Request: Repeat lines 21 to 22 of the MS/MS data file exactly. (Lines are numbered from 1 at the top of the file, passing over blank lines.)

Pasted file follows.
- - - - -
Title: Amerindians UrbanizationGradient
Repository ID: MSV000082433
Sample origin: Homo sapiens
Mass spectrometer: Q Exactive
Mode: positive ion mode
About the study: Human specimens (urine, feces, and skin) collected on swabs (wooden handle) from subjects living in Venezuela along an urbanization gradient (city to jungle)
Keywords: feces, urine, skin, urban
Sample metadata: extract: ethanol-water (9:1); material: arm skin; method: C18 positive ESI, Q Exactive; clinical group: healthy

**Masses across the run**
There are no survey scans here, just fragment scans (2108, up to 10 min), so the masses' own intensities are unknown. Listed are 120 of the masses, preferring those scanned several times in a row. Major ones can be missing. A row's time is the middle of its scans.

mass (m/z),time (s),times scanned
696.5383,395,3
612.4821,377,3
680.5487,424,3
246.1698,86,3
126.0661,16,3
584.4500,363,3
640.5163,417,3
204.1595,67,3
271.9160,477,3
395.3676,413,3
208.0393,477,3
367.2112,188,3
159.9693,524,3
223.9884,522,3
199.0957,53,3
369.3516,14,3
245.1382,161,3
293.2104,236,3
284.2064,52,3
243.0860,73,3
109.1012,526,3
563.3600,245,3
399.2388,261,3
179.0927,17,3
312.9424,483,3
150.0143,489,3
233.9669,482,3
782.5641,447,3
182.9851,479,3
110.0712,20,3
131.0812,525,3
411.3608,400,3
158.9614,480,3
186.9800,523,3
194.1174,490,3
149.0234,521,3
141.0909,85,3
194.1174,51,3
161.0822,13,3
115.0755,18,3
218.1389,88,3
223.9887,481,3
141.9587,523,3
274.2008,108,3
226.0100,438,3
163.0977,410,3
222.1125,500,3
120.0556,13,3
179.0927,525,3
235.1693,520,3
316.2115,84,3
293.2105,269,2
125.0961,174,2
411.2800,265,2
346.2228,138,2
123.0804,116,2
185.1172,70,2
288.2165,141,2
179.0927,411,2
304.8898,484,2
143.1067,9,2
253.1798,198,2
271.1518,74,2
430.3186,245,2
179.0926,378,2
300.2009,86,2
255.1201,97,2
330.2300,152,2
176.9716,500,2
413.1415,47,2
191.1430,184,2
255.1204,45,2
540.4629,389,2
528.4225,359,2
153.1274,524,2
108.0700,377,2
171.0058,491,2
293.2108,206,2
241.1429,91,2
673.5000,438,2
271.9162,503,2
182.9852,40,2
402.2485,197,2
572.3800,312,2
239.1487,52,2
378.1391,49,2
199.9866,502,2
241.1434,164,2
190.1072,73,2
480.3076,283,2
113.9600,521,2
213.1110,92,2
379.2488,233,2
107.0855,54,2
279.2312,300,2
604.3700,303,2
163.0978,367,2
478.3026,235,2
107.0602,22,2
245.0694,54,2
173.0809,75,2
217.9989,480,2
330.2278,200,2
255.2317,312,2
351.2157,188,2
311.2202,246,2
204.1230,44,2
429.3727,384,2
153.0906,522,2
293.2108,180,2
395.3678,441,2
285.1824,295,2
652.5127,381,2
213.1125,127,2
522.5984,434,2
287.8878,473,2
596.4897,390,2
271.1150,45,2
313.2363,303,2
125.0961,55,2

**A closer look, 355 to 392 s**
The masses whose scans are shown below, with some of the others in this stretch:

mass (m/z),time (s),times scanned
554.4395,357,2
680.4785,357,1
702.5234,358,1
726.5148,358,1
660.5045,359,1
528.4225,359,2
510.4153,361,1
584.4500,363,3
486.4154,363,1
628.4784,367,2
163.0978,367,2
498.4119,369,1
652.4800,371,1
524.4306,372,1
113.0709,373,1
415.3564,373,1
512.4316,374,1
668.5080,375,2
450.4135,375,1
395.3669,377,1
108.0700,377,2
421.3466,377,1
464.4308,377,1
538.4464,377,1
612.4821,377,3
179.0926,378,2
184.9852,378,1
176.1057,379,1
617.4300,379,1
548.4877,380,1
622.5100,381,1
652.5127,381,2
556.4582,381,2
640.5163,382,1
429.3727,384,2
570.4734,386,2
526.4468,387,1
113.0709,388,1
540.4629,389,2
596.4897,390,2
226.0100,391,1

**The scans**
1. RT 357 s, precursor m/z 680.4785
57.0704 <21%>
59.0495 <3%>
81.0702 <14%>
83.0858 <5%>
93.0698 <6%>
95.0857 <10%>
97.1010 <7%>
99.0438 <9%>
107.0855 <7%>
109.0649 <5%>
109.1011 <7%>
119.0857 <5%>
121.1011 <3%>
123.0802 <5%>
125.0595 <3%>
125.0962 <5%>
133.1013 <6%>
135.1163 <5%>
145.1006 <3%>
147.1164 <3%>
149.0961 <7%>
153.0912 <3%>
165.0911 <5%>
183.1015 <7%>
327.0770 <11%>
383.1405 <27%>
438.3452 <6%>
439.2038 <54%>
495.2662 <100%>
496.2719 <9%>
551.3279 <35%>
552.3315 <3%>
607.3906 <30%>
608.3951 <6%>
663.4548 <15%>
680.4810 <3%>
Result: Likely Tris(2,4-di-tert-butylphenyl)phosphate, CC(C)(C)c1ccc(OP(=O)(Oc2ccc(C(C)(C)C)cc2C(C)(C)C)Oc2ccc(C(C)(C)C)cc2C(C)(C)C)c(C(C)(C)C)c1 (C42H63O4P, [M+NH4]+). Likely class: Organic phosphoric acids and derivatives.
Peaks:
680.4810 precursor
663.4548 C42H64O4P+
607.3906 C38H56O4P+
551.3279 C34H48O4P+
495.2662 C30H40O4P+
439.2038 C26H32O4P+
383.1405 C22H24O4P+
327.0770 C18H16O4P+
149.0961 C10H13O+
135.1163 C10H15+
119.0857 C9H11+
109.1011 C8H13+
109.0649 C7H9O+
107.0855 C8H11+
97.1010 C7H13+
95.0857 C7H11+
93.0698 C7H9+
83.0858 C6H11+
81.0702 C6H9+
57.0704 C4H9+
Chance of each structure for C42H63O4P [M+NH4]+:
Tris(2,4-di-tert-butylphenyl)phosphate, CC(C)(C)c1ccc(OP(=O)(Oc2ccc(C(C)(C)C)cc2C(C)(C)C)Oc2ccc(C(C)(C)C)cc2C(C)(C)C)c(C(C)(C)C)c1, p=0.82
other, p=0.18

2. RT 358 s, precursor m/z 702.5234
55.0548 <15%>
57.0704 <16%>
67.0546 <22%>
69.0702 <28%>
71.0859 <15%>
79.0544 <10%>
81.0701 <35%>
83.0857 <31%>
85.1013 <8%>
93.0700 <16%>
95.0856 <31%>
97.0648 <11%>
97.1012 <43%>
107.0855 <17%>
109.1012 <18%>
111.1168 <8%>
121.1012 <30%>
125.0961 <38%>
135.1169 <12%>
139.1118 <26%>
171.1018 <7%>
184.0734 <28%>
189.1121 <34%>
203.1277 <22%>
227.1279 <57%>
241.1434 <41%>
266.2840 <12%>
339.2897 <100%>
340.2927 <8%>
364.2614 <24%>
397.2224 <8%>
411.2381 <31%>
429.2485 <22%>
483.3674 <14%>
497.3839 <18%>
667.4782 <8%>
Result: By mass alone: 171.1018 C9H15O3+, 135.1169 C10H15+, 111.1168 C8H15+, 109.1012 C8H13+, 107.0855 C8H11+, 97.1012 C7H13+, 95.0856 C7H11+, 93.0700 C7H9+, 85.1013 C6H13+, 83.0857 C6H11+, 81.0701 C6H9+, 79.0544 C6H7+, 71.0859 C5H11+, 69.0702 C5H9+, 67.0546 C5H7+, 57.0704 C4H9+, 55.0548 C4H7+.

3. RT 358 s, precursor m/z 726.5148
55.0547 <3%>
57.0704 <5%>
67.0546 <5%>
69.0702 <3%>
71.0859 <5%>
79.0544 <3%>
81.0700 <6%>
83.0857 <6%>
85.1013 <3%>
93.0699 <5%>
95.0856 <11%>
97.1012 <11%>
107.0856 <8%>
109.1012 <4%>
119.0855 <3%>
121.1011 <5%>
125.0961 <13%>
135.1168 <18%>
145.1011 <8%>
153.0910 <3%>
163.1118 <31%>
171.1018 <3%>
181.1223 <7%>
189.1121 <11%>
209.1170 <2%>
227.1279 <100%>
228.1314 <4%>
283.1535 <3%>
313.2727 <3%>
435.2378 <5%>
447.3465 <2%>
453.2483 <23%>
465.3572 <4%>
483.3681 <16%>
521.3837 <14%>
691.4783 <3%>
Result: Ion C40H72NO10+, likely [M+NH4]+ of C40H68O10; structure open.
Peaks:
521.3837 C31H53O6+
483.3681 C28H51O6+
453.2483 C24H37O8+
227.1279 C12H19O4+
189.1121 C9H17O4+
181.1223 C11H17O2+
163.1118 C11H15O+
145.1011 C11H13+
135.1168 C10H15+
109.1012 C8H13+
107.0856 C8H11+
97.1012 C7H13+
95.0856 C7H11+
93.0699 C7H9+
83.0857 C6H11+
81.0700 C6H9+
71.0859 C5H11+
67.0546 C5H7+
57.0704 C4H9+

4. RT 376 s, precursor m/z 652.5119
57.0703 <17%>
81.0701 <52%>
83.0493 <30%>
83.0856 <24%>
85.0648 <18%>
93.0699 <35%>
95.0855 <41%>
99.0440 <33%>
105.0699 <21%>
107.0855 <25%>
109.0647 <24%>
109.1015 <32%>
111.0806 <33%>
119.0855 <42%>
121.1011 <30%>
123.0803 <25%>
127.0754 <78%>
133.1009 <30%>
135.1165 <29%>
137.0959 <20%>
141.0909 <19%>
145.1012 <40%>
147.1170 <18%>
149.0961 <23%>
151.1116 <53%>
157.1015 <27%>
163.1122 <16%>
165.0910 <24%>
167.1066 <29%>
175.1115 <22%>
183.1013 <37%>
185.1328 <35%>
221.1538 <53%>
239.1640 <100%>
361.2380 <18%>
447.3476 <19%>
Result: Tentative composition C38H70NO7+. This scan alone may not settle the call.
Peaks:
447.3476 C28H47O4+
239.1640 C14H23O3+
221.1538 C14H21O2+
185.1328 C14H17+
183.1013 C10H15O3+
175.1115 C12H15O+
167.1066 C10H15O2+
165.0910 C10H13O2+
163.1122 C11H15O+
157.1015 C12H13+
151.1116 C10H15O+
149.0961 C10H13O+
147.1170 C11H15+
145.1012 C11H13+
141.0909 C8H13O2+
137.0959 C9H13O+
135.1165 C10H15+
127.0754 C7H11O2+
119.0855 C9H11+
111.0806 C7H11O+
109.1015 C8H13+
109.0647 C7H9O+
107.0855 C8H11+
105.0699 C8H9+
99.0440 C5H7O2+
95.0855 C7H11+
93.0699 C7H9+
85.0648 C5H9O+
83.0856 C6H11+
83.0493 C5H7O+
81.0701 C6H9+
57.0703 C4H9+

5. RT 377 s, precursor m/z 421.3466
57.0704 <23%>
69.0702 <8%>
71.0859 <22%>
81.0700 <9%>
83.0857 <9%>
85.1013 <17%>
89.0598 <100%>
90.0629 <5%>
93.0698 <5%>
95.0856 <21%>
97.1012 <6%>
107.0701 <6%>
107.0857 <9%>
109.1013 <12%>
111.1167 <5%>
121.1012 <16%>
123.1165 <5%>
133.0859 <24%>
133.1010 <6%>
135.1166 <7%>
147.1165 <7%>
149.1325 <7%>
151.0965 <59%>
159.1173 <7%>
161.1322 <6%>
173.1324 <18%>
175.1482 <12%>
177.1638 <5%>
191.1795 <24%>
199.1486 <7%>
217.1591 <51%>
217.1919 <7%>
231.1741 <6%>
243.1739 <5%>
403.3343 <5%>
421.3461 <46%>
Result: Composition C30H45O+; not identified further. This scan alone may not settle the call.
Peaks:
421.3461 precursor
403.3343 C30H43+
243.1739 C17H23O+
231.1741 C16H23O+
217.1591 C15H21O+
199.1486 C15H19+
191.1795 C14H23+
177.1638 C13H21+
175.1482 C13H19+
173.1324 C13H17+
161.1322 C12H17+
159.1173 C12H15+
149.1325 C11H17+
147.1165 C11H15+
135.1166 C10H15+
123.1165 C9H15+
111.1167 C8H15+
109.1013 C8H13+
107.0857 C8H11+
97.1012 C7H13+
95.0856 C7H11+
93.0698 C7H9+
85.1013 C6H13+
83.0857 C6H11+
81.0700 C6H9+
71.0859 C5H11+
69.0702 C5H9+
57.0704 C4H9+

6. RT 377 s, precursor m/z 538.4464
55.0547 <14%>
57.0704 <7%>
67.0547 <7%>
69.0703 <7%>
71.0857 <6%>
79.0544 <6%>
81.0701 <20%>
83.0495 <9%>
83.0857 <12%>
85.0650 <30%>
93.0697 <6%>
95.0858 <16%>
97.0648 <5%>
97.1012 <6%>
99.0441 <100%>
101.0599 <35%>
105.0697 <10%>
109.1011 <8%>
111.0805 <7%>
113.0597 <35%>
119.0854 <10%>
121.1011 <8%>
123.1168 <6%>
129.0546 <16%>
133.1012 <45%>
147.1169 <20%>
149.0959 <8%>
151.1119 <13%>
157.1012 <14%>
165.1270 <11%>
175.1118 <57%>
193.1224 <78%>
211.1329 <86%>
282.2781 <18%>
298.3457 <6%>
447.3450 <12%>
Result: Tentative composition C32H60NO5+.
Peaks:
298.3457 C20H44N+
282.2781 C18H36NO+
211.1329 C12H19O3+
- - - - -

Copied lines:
395.3676,413,3
208.0393,477,3